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4th Generation Keeps Freedom in the Family

Many families have shareholders that chose to cash out rather than continuing their commitment to the business. Recently, Freedom Communications had to resolve this issue.

Freedom Communications was founded by R.C. Hoiles in 1950. The company publishes The Orange County (CA) Register, 64 other daily and weekly newspapers, and owns eight television stations. The company and its flagship newspaper is a standard-bearer for libertarianism, small government and the rights of individuals. Today Freedom is owned primarily by about 15 third-generation and 30 fourth generation descendants of the founder.

For two generations, the Hoiles family has experienced considerable conflict. One of the founders’ sons tried to break up the company and cash out some twenty years ago. His son, Timothy C. Hoiles, a director of the company, has sought similar goals and threatened to sue if he cannot get satisfaction.

For the last ten years, the family business’s fourth generation has been meeting to learn about their company and build relationships with each other. Over the weekend of August 10th, the family met to consider Timothy Hoiles demands. At that meeting, the fourth generation – young people in the 20s and 30s – led their family in a decision to transfer ownership to their generation rather than selling the company. In the process, “people who want liquidity can and will get bought out while Freedom will remain a privately-held media company,” according to Tom Bassett, 38, a tax attorney who is part of the fourth generation. The younger generation will work with financial advisors to identify the best means of funding the transaction.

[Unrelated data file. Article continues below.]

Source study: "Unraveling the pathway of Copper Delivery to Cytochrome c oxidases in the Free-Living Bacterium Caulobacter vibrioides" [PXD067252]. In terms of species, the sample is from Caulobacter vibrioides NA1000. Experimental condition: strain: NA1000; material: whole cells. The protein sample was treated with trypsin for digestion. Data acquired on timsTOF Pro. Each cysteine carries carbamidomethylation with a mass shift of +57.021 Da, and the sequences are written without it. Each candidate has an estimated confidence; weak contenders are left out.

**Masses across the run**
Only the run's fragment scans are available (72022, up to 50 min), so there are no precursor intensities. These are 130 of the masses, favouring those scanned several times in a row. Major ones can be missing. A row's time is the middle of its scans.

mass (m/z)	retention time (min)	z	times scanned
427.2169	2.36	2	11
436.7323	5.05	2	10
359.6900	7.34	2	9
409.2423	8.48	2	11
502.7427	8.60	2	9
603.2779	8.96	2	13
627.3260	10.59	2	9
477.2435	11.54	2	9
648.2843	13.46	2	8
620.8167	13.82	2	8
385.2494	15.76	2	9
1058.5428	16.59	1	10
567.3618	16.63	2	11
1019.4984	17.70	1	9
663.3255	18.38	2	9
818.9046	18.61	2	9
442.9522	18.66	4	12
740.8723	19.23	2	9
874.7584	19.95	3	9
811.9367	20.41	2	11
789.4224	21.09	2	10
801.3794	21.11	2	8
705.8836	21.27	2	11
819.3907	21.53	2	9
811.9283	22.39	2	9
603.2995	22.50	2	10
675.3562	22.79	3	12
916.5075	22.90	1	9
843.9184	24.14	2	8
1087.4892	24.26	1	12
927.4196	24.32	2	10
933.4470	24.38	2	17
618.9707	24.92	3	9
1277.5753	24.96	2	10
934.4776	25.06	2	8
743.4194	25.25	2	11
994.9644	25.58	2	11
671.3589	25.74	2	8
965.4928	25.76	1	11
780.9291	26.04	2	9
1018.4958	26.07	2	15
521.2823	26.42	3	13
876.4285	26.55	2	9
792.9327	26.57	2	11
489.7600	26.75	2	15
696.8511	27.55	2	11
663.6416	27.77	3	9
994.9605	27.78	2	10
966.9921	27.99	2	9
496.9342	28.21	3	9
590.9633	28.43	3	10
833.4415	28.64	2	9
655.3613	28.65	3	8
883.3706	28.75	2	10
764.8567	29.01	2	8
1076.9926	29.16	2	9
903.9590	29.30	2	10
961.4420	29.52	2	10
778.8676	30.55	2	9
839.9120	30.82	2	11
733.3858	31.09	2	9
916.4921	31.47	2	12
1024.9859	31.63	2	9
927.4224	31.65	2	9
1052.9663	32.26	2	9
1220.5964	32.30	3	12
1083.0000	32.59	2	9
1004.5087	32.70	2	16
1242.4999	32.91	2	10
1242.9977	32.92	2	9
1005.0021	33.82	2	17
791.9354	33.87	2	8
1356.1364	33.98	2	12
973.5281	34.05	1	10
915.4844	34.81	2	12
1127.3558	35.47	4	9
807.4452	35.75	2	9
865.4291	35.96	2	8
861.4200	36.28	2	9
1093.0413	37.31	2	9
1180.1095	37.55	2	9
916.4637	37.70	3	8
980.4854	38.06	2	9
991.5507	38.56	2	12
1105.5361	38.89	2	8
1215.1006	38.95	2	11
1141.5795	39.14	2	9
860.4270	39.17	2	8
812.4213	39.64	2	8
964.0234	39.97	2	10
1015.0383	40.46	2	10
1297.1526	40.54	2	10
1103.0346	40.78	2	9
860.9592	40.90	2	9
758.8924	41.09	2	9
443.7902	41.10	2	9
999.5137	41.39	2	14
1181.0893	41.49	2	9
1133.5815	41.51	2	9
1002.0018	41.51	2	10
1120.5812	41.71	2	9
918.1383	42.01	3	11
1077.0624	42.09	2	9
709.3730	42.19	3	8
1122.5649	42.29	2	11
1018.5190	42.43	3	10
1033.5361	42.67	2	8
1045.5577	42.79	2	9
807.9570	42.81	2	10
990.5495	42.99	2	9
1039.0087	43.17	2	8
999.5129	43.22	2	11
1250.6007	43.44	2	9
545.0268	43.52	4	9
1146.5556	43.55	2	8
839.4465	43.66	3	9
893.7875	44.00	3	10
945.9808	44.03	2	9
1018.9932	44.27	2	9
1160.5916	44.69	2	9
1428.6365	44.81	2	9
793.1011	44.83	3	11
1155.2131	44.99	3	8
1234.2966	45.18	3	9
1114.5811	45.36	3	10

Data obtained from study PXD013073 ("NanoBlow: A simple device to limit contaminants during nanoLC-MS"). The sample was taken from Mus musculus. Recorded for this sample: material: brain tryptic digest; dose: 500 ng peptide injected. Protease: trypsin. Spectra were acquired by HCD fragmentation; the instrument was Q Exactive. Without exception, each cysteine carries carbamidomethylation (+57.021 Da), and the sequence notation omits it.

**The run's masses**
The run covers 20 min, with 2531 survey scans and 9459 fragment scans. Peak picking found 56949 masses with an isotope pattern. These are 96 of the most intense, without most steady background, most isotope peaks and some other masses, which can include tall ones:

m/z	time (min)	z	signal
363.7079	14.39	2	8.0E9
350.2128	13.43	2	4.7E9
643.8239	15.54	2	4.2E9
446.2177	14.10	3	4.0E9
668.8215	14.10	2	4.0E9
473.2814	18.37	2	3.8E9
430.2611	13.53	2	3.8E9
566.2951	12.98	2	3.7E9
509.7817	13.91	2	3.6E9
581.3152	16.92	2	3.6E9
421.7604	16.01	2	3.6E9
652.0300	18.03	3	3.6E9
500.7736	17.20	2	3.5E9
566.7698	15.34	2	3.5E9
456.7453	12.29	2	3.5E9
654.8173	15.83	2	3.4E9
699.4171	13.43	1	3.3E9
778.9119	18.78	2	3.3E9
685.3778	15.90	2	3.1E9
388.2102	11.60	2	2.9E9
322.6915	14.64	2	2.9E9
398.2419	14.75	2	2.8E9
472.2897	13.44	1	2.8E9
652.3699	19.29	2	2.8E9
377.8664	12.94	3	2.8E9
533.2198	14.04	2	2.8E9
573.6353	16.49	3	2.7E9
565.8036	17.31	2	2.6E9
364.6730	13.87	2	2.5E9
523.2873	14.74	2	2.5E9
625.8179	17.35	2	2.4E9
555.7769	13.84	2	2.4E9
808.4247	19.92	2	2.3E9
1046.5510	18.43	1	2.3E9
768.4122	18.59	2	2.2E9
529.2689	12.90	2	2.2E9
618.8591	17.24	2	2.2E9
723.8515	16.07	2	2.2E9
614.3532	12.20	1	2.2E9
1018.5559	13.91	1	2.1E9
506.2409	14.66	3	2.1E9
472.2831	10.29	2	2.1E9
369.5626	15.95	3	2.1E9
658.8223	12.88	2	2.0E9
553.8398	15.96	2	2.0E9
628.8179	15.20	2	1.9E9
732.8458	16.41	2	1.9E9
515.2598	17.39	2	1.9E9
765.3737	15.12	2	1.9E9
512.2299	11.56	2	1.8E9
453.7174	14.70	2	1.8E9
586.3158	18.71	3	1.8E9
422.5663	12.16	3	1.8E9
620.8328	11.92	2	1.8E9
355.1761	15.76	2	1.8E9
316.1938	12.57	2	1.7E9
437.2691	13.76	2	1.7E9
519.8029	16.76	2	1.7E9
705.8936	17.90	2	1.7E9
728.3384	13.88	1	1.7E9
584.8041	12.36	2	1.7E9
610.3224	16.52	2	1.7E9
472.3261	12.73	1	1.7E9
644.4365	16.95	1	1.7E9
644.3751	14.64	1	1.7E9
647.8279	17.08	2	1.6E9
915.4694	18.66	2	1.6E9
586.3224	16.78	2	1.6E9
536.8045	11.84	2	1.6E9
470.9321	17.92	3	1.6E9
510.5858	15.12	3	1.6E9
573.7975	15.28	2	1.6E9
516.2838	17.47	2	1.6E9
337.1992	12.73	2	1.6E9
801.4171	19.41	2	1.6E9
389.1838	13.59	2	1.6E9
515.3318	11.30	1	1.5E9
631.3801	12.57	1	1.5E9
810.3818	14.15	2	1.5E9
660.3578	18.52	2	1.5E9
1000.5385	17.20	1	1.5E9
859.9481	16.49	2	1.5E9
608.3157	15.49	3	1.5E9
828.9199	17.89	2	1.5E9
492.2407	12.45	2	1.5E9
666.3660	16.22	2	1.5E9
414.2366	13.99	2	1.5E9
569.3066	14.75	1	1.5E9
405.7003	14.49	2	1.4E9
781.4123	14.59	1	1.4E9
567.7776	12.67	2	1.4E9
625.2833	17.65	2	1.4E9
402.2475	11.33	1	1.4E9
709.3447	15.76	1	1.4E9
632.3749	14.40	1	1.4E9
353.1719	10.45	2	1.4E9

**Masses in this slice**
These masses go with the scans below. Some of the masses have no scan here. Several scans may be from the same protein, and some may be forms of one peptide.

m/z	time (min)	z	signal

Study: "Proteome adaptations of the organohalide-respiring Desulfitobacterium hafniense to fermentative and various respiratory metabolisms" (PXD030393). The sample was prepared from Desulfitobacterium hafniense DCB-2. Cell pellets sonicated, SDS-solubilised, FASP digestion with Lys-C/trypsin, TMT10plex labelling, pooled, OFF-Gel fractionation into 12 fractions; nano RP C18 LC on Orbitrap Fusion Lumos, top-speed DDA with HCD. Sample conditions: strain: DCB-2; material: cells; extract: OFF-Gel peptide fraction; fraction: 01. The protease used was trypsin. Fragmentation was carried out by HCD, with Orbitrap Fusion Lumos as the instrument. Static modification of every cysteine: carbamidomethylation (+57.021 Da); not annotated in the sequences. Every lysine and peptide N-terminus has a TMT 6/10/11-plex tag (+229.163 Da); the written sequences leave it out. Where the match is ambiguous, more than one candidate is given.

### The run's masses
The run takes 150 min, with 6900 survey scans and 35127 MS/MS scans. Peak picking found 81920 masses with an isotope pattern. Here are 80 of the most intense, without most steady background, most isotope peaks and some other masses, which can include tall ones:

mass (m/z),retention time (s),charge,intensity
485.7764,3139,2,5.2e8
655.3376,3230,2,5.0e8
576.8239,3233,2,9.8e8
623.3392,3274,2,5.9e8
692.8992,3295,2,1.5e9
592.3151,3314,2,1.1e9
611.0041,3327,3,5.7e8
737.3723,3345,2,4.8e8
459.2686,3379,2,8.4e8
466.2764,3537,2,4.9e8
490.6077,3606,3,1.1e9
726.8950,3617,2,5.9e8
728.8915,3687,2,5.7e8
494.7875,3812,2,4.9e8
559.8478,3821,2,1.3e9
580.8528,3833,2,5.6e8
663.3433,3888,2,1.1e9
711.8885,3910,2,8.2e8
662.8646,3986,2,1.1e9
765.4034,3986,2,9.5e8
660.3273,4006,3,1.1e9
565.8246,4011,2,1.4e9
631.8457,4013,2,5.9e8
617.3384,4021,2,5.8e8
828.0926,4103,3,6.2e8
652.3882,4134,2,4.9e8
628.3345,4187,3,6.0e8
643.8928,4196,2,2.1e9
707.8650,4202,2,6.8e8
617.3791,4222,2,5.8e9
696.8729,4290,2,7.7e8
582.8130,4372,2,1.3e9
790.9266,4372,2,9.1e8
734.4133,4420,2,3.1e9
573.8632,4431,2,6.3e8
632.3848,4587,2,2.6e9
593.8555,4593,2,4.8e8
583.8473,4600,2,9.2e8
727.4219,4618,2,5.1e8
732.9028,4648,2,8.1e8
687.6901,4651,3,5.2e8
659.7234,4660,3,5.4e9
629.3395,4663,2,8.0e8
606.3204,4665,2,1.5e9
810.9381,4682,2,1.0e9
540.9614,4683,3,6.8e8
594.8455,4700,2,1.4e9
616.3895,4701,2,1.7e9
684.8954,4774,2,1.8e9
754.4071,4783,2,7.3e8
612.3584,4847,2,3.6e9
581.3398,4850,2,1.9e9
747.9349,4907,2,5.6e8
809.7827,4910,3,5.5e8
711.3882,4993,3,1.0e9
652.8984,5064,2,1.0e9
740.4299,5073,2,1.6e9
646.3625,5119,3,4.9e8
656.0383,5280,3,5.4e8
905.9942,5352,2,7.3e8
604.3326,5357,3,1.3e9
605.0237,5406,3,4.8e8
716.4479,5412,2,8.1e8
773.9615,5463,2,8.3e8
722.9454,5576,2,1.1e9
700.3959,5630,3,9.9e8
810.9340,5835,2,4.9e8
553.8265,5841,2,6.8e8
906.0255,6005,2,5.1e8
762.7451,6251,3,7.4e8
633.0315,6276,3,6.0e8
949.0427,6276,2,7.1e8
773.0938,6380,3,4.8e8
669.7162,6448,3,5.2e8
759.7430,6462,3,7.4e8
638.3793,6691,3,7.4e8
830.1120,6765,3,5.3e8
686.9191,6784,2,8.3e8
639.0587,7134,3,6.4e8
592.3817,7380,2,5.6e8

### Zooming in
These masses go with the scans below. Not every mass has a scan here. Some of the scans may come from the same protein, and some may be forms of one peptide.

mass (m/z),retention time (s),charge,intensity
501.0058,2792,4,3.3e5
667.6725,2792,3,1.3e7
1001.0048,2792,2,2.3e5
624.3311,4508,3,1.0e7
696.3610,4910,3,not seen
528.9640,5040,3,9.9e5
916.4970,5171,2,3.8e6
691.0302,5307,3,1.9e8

The option of selling the company was rejected because it would mean the family’s loss of control, eliminate opportunities for the family to be involved in the business, end the company’s commitment to libertarianism, and potentially negatively impact relationships within the family.

“We want to maintain the legacy our great-grandfather started,” said Kirk Hardie, 26. He noted that members of the fourth generation are closer and more cohesive than their elders.

The decision of the Hoiles family to keep their business in the family illustrates the power of family meetings to deal with conflict and the importance of the conscious development of the younger generation into a cohesive ownership group. It also shows how a properly prepared younger generation can take initiative, responsibility and provide the leadership required to sustain a family business. We congratulate the family owners of Freedom Communications as they go forward together with the leadership of a new generation.

 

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